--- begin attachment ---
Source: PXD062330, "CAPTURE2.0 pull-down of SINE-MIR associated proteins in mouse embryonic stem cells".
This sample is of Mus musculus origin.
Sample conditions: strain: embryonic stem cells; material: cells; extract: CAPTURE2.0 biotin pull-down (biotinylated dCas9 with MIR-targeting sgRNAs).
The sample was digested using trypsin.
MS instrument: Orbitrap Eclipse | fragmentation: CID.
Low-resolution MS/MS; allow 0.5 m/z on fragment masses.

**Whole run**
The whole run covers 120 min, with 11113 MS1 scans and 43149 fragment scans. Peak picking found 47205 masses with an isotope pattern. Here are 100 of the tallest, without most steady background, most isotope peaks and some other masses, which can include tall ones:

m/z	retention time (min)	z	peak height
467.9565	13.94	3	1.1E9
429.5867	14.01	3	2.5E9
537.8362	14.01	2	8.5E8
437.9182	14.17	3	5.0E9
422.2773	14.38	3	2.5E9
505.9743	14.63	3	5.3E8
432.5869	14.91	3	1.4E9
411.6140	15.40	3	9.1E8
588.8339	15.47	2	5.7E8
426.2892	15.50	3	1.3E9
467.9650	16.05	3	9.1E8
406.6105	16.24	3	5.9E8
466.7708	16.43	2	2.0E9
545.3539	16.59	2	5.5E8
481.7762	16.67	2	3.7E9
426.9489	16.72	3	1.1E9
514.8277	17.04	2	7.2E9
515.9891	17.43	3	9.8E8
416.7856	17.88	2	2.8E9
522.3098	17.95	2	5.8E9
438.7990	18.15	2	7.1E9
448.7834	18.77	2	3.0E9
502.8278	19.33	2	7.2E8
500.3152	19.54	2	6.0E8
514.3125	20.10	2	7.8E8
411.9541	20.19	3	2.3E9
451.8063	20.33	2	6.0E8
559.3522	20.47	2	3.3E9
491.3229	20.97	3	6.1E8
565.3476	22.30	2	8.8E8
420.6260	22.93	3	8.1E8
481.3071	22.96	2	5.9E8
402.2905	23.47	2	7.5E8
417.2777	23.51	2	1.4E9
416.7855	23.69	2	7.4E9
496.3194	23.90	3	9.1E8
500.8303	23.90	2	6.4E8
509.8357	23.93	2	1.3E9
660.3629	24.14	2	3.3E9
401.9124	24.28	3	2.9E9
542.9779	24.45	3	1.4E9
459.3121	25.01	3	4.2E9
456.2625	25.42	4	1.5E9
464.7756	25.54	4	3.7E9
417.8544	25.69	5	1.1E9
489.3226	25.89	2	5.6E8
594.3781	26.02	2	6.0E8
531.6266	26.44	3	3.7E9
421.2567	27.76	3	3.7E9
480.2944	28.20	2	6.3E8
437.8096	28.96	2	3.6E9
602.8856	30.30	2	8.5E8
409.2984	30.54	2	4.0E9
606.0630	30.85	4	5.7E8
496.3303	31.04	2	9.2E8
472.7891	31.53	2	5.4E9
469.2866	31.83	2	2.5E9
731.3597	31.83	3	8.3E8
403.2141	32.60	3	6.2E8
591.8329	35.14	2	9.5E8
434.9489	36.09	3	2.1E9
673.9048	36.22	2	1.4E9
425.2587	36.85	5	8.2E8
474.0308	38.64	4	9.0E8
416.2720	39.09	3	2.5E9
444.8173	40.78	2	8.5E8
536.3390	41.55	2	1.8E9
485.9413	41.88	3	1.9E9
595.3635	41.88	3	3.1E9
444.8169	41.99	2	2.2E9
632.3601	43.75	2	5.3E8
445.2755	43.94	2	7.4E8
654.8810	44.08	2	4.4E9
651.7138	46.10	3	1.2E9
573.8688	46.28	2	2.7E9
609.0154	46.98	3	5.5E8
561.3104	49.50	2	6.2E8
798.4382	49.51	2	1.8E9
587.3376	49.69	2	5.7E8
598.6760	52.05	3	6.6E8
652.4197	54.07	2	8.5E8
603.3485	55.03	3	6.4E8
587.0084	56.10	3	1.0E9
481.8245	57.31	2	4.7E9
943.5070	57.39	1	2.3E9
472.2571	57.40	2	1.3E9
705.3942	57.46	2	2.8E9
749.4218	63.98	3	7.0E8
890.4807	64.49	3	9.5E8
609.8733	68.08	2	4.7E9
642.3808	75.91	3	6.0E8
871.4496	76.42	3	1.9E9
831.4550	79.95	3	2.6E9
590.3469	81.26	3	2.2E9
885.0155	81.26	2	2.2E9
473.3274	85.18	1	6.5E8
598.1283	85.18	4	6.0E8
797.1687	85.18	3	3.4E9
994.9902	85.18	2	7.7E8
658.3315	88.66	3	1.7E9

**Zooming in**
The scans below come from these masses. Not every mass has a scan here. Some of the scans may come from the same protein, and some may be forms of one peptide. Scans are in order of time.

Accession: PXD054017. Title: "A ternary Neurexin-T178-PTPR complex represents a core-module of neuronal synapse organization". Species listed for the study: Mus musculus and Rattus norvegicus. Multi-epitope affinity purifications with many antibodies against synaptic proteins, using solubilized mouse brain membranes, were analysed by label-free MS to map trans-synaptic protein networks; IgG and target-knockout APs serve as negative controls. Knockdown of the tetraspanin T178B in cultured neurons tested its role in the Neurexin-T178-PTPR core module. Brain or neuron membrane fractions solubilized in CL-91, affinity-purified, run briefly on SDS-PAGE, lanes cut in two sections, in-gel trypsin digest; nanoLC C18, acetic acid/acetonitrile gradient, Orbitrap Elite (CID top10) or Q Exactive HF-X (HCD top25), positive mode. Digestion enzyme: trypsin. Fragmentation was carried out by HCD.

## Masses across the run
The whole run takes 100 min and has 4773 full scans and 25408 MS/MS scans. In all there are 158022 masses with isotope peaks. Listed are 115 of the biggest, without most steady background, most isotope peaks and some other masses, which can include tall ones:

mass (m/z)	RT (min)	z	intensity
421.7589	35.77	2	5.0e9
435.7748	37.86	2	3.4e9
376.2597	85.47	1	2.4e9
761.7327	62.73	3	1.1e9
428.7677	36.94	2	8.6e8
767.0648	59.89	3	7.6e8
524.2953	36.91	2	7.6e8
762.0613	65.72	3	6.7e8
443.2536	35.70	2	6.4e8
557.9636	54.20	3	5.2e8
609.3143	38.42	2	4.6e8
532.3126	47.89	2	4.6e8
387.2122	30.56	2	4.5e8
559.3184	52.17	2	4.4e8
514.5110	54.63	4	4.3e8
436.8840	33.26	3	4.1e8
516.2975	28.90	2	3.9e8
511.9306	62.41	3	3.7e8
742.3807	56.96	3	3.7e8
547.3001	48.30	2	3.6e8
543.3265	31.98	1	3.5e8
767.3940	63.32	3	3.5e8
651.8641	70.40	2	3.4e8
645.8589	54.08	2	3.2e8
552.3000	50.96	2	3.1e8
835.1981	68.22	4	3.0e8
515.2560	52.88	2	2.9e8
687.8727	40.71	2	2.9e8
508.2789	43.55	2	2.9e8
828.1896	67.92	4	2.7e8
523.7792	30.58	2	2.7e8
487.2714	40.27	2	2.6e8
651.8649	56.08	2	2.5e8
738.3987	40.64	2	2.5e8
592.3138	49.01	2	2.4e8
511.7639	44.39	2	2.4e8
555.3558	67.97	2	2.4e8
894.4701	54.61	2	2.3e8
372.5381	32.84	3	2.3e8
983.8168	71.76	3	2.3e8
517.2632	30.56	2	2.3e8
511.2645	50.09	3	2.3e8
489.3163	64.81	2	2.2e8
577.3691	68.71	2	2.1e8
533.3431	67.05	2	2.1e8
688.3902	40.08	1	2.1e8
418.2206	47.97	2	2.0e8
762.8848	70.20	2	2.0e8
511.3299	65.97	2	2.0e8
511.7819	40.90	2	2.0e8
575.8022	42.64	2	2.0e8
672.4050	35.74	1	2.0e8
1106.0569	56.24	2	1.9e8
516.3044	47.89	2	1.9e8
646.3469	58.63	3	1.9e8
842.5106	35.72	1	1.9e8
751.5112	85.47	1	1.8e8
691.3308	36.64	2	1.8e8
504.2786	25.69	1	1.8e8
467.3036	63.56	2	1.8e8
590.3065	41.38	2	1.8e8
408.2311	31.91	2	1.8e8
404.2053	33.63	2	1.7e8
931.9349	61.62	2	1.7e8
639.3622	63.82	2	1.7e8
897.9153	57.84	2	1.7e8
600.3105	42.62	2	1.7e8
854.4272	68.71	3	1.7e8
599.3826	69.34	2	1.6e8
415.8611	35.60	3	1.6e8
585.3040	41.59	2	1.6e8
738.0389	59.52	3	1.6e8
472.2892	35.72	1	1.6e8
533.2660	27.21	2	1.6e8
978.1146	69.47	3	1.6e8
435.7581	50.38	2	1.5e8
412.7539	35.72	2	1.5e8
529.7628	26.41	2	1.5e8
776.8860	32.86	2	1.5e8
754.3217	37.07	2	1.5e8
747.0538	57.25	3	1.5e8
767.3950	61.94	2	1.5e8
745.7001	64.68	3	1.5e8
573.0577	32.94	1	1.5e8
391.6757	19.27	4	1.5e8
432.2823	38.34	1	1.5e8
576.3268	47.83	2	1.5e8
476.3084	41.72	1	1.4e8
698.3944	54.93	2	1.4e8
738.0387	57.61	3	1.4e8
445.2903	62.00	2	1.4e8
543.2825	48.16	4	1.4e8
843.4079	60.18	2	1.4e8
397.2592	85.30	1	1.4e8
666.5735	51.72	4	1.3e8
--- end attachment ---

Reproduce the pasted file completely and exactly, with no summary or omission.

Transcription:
Source: PXD062330, "CAPTURE2.0 pull-down of SINE-MIR associated proteins in mouse embryonic stem cells".
This sample is of Mus musculus origin.
Sample conditions: strain: embryonic stem cells; material: cells; extract: CAPTURE2.0 biotin pull-down (biotinylated dCas9 with MIR-targeting sgRNAs).
The sample was digested using trypsin.
MS instrument: Orbitrap Eclipse | fragmentation: CID.
Low-resolution MS/MS; allow 0.5 m/z on fragment masses.

**Whole run**
The whole run covers 120 min, with 11113 MS1 scans and 43149 fragment scans. Peak picking found 47205 masses with an isotope pattern. Here are 100 of the tallest, without most steady background, most isotope peaks and some other masses, which can include tall ones:

m/z	retention time (min)	z	peak height
467.9565	13.94	3	1.1E9
429.5867	14.01	3	2.5E9
537.8362	14.01	2	8.5E8
437.9182	14.17	3	5.0E9
422.2773	14.38	3	2.5E9
505.9743	14.63	3	5.3E8
432.5869	14.91	3	1.4E9
411.6140	15.40	3	9.1E8
588.8339	15.47	2	5.7E8
426.2892	15.50	3	1.3E9
467.9650	16.05	3	9.1E8
406.6105	16.24	3	5.9E8
466.7708	16.43	2	2.0E9
545.3539	16.59	2	5.5E8
481.7762	16.67	2	3.7E9
426.9489	16.72	3	1.1E9
514.8277	17.04	2	7.2E9
515.9891	17.43	3	9.8E8
416.7856	17.88	2	2.8E9
522.3098	17.95	2	5.8E9
438.7990	18.15	2	7.1E9
448.7834	18.77	2	3.0E9
502.8278	19.33	2	7.2E8
500.3152	19.54	2	6.0E8
514.3125	20.10	2	7.8E8
411.9541	20.19	3	2.3E9
451.8063	20.33	2	6.0E8
559.3522	20.47	2	3.3E9
491.3229	20.97	3	6.1E8
565.3476	22.30	2	8.8E8
420.6260	22.93	3	8.1E8
481.3071	22.96	2	5.9E8
402.2905	23.47	2	7.5E8
417.2777	23.51	2	1.4E9
416.7855	23.69	2	7.4E9
496.3194	23.90	3	9.1E8
500.8303	23.90	2	6.4E8
509.8357	23.93	2	1.3E9
660.3629	24.14	2	3.3E9
401.9124	24.28	3	2.9E9
542.9779	24.45	3	1.4E9
459.3121	25.01	3	4.2E9
456.2625	25.42	4	1.5E9
464.7756	25.54	4	3.7E9
417.8544	25.69	5	1.1E9
489.3226	25.89	2	5.6E8
594.3781	26.02	2	6.0E8
531.6266	26.44	3	3.7E9
421.2567	27.76	3	3.7E9
480.2944	28.20	2	6.3E8
437.8096	28.96	2	3.6E9
602.8856	30.30	2	8.5E8
409.2984	30.54	2	4.0E9
606.0630	30.85	4	5.7E8
496.3303	31.04	2	9.2E8
472.7891	31.53	2	5.4E9
469.2866	31.83	2	2.5E9
731.3597	31.83	3	8.3E8
403.2141	32.60	3	6.2E8
591.8329	35.14	2	9.5E8
434.9489	36.09	3	2.1E9
673.9048	36.22	2	1.4E9
425.2587	36.85	5	8.2E8
474.0308	38.64	4	9.0E8
416.2720	39.09	3	2.5E9
444.8173	40.78	2	8.5E8
536.3390	41.55	2	1.8E9
485.9413	41.88	3	1.9E9
595.3635	41.88	3	3.1E9
444.8169	41.99	2	2.2E9
632.3601	43.75	2	5.3E8
445.2755	43.94	2	7.4E8
654.8810	44.08	2	4.4E9
651.7138	46.10	3	1.2E9
573.8688	46.28	2	2.7E9
609.0154	46.98	3	5.5E8
561.3104	49.50	2	6.2E8
798.4382	49.51	2	1.8E9
587.3376	49.69	2	5.7E8
598.6760	52.05	3	6.6E8
652.4197	54.07	2	8.5E8
603.3485	55.03	3	6.4E8
587.0084	56.10	3	1.0E9
481.8245	57.31	2	4.7E9
943.5070	57.39	1	2.3E9
472.2571	57.40	2	1.3E9
705.3942	57.46	2	2.8E9
749.4218	63.98	3	7.0E8
890.4807	64.49	3	9.5E8
609.8733	68.08	2	4.7E9
642.3808	75.91	3	6.0E8
871.4496	76.42	3	1.9E9
831.4550	79.95	3	2.6E9
590.3469	81.26	3	2.2E9
885.0155	81.26	2	2.2E9
473.3274	85.18	1	6.5E8
598.1283	85.18	4	6.0E8
797.1687	85.18	3	3.4E9
994.9902	85.18	2	7.7E8
658.3315	88.66	3	1.7E9

**Zooming in**
The scans below come from these masses. Not every mass has a scan here. Some of the scans may come from the same protein, and some may be forms of one peptide. Scans are in order of time.

Accession: PXD054017. Title: "A ternary Neurexin-T178-PTPR complex represents a core-module of neuronal synapse organization". Species listed for the study: Mus musculus and Rattus norvegicus. Multi-epitope affinity purifications with many antibodies against synaptic proteins, using solubilized mouse brain membranes, were analysed by label-free MS to map trans-synaptic protein networks; IgG and target-knockout APs serve as negative controls. Knockdown of the tetraspanin T178B in cultured neurons tested its role in the Neurexin-T178-PTPR core module. Brain or neuron membrane fractions solubilized in CL-91, affinity-purified, run briefly on SDS-PAGE, lanes cut in two sections, in-gel trypsin digest; nanoLC C18, acetic acid/acetonitrile gradient, Orbitrap Elite (CID top10) or Q Exactive HF-X (HCD top25), positive mode. Digestion enzyme: trypsin. Fragmentation was carried out by HCD.

## Masses across the run
The whole run takes 100 min and has 4773 full scans and 25408 MS/MS scans. In all there are 158022 masses with isotope peaks. Listed are 115 of the biggest, without most steady background, most isotope peaks and some other masses, which can include tall ones:

mass (m/z)	RT (min)	z	intensity
421.7589	35.77	2	5.0e9
435.7748	37.86	2	3.4e9
376.2597	85.47	1	2.4e9
761.7327	62.73	3	1.1e9
428.7677	36.94	2	8.6e8
767.0648	59.89	3	7.6e8
524.2953	36.91	2	7.6e8
762.0613	65.72	3	6.7e8
443.2536	35.70	2	6.4e8
557.9636	54.20	3	5.2e8
609.3143	38.42	2	4.6e8
532.3126	47.89	2	4.6e8
387.2122	30.56	2	4.5e8
559.3184	52.17	2	4.4e8
514.5110	54.63	4	4.3e8
436.8840	33.26	3	4.1e8
516.2975	28.90	2	3.9e8
511.9306	62.41	3	3.7e8
742.3807	56.96	3	3.7e8
547.3001	48.30	2	3.6e8
543.3265	31.98	1	3.5e8
767.3940	63.32	3	3.5e8
651.8641	70.40	2	3.4e8
645.8589	54.08	2	3.2e8
552.3000	50.96	2	3.1e8
835.1981	68.22	4	3.0e8
515.2560	52.88	2	2.9e8
687.8727	40.71	2	2.9e8
508.2789	43.55	2	2.9e8
828.1896	67.92	4	2.7e8
523.7792	30.58	2	2.7e8
487.2714	40.27	2	2.6e8
651.8649	56.08	2	2.5e8
738.3987	40.64	2	2.5e8
592.3138	49.01	2	2.4e8
511.7639	44.39	2	2.4e8
555.3558	67.97	2	2.4e8
894.4701	54.61	2	2.3e8
372.5381	32.84	3	2.3e8
983.8168	71.76	3	2.3e8
517.2632	30.56	2	2.3e8
511.2645	50.09	3	2.3e8
489.3163	64.81	2	2.2e8
577.3691	68.71	2	2.1e8
533.3431	67.05	2	2.1e8
688.3902	40.08	1	2.1e8
418.2206	47.97	2	2.0e8
762.8848	70.20	2	2.0e8
511.3299	65.97	2	2.0e8
511.7819	40.90	2	2.0e8
575.8022	42.64	2	2.0e8
672.4050	35.74	1	2.0e8
1106.0569	56.24	2	1.9e8
516.3044	47.89	2	1.9e8
646.3469	58.63	3	1.9e8
842.5106	35.72	1	1.9e8
751.5112	85.47	1	1.8e8
691.3308	36.64	2	1.8e8
504.2786	25.69	1	1.8e8
467.3036	63.56	2	1.8e8
590.3065	41.38	2	1.8e8
408.2311	31.91	2	1.8e8
404.2053	33.63	2	1.7e8
931.9349	61.62	2	1.7e8
639.3622	63.82	2	1.7e8
897.9153	57.84	2	1.7e8
600.3105	42.62	2	1.7e8
854.4272	68.71	3	1.7e8
599.3826	69.34	2	1.6e8
415.8611	35.60	3	1.6e8
585.3040	41.59	2	1.6e8
738.0389	59.52	3	1.6e8
472.2892	35.72	1	1.6e8
533.2660	27.21	2	1.6e8
978.1146	69.47	3	1.6e8
435.7581	50.38	2	1.5e8
412.7539	35.72	2	1.5e8
529.7628	26.41	2	1.5e8
776.8860	32.86	2	1.5e8
754.3217	37.07	2	1.5e8
747.0538	57.25	3	1.5e8
767.3950	61.94	2	1.5e8
745.7001	64.68	3	1.5e8
573.0577	32.94	1	1.5e8
391.6757	19.27	4	1.5e8
432.2823	38.34	1	1.5e8
576.3268	47.83	2	1.5e8
476.3084	41.72	1	1.4e8
698.3944	54.93	2	1.4e8
738.0387	57.61	3	1.4e8
445.2903	62.00	2	1.4e8
543.2825	48.16	4	1.4e8
843.4079	60.18	2	1.4e8
397.2592	85.30	1	1.4e8
666.5735	51.72	4	1.3e8